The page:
Self-Employed vs Employed Directors

Learn how self-employed and employee directors are defined by mortgage providers, the lending criteria they use, and the implications for how much you can borrow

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Graham Cox - Founder & Cemap Mortgage Advisor | SelfEmployedMortgageHub.com
Graham Cox
Director & CeMAP Mortgage Advisor

As a company director, working out how lenders will assess your income for a mortgage is far from straightforward.

It's further complicated by the fact mortgage providers assess some company directors as employees, rather than self-employed.

In this short guide, we explain the criteria lenders use to make this distinction, how your income is assessed if you're treated as an employed director and the implications for how much you can borrow.

How do lenders decide if I'm employed or self-employed for mortgage purposes?

Most mortgage providers consider a company director a self-employed applicant if their shareholding exceeds a certain percentage. The threshold is typically 25 per cent but some lenders use 20%. One mainstream lender uses just 10 per cent.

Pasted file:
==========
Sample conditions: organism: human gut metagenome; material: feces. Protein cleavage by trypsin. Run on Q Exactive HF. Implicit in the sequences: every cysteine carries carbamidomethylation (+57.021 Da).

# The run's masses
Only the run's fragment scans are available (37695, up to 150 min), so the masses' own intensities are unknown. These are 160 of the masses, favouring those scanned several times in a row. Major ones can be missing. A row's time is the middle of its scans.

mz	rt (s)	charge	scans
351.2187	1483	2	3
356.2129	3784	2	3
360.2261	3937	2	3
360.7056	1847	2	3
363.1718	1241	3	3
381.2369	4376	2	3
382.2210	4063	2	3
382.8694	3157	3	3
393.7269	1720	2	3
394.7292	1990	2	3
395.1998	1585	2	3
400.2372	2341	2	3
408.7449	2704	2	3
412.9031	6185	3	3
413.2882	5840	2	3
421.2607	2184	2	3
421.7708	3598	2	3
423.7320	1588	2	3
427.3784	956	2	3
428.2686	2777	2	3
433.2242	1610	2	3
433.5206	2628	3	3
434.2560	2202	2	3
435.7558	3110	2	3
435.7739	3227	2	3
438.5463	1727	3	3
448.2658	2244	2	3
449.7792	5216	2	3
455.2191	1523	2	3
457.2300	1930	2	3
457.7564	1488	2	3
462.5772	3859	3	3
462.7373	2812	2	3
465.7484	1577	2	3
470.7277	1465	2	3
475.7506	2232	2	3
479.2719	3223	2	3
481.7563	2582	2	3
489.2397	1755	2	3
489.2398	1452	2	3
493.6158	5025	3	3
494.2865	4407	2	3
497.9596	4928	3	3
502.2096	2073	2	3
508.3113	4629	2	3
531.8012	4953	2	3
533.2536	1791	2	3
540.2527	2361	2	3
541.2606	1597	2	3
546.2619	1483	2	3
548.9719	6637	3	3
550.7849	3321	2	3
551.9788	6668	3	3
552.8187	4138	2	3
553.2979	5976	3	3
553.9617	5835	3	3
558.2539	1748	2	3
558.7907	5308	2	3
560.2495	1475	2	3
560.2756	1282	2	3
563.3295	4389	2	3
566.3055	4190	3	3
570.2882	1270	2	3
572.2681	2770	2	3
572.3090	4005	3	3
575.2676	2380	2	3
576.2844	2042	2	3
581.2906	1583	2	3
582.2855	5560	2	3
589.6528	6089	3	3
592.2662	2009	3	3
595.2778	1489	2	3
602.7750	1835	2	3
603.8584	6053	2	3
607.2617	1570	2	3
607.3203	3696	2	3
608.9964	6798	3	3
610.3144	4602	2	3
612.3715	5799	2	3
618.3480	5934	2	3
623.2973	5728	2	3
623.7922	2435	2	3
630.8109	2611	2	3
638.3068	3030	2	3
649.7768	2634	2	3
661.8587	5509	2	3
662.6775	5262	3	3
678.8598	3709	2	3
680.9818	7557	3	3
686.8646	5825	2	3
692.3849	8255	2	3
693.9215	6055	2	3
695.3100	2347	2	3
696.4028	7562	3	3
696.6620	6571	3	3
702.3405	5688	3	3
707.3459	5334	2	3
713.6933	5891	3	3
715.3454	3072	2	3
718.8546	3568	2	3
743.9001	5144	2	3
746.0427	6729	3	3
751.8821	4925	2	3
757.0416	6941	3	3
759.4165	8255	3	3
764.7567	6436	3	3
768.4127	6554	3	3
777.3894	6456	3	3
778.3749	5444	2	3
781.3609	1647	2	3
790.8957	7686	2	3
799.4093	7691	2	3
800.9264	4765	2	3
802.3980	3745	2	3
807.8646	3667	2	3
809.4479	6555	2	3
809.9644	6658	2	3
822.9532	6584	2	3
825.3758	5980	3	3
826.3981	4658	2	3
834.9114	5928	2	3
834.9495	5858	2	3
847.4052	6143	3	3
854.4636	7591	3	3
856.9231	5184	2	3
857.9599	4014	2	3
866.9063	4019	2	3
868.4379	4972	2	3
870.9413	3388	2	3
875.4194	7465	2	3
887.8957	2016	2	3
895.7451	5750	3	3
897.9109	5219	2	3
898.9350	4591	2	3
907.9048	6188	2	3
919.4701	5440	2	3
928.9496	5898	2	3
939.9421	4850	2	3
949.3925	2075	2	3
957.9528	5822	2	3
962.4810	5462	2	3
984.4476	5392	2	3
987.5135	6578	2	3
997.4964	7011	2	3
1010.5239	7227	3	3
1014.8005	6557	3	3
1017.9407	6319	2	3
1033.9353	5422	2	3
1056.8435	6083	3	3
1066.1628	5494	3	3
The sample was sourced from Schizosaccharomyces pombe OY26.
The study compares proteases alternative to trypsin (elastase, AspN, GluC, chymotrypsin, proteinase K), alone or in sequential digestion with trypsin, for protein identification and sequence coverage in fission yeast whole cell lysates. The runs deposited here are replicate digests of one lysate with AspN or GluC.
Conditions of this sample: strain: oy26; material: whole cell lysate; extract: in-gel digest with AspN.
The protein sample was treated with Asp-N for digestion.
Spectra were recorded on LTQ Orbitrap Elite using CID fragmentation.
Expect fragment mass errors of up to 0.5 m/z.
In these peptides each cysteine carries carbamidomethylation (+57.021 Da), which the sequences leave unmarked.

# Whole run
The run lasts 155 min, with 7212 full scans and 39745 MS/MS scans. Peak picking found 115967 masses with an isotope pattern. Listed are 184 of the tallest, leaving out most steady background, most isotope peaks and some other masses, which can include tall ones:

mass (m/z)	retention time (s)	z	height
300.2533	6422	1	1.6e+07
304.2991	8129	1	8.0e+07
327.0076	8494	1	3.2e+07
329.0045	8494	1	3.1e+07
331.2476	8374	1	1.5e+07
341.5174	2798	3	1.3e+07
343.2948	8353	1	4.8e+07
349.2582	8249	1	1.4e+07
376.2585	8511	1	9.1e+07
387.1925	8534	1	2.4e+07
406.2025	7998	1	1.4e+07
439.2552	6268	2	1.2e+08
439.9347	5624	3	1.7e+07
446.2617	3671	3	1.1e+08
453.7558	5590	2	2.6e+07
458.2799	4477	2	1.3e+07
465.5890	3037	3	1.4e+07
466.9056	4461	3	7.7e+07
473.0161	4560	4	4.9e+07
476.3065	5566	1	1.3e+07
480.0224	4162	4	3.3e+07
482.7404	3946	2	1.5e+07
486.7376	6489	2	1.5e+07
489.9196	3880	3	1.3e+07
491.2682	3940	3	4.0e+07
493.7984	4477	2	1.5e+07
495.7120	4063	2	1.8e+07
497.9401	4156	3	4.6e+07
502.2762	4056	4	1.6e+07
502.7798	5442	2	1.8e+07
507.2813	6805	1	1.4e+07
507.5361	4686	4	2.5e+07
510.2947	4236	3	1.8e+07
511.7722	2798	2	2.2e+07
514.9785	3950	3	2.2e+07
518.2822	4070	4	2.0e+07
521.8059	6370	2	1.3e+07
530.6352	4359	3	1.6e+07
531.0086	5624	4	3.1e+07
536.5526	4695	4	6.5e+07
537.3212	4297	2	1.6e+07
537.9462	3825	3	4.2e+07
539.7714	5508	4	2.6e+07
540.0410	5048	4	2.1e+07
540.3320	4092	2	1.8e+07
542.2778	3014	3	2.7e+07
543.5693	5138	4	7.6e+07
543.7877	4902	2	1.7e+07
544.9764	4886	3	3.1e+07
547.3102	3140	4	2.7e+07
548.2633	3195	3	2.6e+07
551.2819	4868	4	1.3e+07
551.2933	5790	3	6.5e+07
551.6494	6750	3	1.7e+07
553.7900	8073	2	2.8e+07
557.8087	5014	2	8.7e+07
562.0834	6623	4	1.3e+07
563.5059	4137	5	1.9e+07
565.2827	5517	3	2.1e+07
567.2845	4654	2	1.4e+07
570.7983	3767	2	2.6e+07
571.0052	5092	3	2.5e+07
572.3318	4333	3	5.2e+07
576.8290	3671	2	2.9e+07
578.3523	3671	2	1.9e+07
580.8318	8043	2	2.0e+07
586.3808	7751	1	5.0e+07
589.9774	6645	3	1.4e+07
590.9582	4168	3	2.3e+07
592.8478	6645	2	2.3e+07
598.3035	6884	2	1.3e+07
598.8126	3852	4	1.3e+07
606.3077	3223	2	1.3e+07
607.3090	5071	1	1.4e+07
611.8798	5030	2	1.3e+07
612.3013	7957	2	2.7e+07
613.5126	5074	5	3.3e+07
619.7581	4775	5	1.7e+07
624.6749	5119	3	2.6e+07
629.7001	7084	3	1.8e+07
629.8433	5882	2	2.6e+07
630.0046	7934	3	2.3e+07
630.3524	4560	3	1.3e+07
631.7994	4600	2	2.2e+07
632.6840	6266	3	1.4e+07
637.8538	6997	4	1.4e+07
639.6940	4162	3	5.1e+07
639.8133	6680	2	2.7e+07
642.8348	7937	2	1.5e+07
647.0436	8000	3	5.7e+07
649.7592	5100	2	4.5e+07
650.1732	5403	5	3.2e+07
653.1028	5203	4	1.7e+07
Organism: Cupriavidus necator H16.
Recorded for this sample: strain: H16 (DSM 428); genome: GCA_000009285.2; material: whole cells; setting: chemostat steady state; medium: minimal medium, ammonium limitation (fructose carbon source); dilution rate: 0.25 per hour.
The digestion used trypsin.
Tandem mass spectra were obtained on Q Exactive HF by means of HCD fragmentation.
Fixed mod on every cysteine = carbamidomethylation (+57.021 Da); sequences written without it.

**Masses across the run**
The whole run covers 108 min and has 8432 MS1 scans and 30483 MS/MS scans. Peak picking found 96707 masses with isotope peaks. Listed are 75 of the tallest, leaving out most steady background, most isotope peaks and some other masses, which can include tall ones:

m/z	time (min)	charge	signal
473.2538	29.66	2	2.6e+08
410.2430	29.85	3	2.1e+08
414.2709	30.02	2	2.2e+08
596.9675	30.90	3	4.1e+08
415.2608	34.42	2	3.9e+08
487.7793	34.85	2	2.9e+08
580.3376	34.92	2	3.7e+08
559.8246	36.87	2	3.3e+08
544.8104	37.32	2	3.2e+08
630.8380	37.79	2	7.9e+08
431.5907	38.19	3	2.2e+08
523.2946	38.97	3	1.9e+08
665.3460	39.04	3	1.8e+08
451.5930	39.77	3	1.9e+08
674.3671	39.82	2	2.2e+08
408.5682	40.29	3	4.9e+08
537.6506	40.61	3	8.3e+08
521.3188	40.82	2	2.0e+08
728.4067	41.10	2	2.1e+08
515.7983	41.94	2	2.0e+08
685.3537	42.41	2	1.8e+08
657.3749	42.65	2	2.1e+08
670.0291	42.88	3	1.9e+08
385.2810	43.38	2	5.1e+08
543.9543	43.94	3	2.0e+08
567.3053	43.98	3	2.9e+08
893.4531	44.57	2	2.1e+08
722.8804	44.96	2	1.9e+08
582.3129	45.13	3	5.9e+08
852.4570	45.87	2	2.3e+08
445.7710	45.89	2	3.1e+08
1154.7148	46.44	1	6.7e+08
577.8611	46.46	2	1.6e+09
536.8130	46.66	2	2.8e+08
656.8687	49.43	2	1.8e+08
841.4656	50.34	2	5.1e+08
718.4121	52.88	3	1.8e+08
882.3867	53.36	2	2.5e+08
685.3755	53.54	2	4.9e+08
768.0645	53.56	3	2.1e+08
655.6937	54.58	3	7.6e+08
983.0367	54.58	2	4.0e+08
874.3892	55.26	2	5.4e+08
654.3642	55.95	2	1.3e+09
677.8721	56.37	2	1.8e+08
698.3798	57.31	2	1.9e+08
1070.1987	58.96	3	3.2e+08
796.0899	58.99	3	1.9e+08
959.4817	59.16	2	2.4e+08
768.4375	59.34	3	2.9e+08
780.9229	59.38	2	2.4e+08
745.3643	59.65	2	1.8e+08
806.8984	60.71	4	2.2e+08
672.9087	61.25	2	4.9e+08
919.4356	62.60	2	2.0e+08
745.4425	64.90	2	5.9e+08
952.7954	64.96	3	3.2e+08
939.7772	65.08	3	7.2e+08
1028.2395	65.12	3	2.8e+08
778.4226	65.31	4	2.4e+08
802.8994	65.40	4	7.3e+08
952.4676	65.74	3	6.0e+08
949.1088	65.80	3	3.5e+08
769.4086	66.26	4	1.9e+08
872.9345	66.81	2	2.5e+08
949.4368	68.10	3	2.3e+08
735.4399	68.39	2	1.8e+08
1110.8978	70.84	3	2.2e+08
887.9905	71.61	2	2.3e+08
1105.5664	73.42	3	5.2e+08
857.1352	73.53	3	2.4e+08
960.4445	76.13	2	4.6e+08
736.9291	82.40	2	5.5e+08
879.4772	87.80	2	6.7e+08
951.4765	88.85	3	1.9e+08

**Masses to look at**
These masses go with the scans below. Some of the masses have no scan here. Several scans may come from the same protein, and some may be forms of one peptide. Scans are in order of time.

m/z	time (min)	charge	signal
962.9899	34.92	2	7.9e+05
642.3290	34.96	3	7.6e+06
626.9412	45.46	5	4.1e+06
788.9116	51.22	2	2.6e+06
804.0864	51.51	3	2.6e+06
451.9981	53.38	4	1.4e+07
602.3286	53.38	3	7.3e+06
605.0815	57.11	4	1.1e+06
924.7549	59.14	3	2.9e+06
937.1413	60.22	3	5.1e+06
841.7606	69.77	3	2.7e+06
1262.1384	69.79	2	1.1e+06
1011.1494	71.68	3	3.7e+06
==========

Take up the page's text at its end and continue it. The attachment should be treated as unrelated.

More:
If your shareholding in the company is lower than the bank or building society threshold, then you'll be treated as employed for mortgage purposes.  

This can mean that just your director's salary is taken into consideration for income assessment, not your dividend income or share of net profits.

As we'll see, this can have a dramatic effect on the maximum amount you're able to borrow.

Can joint applicants' total shareholding be considered when determining employment status?

Yes. Where both joint applicants are shareholders in their business, some mortgage companies will use the aggregate shareholding when assessing their employment status.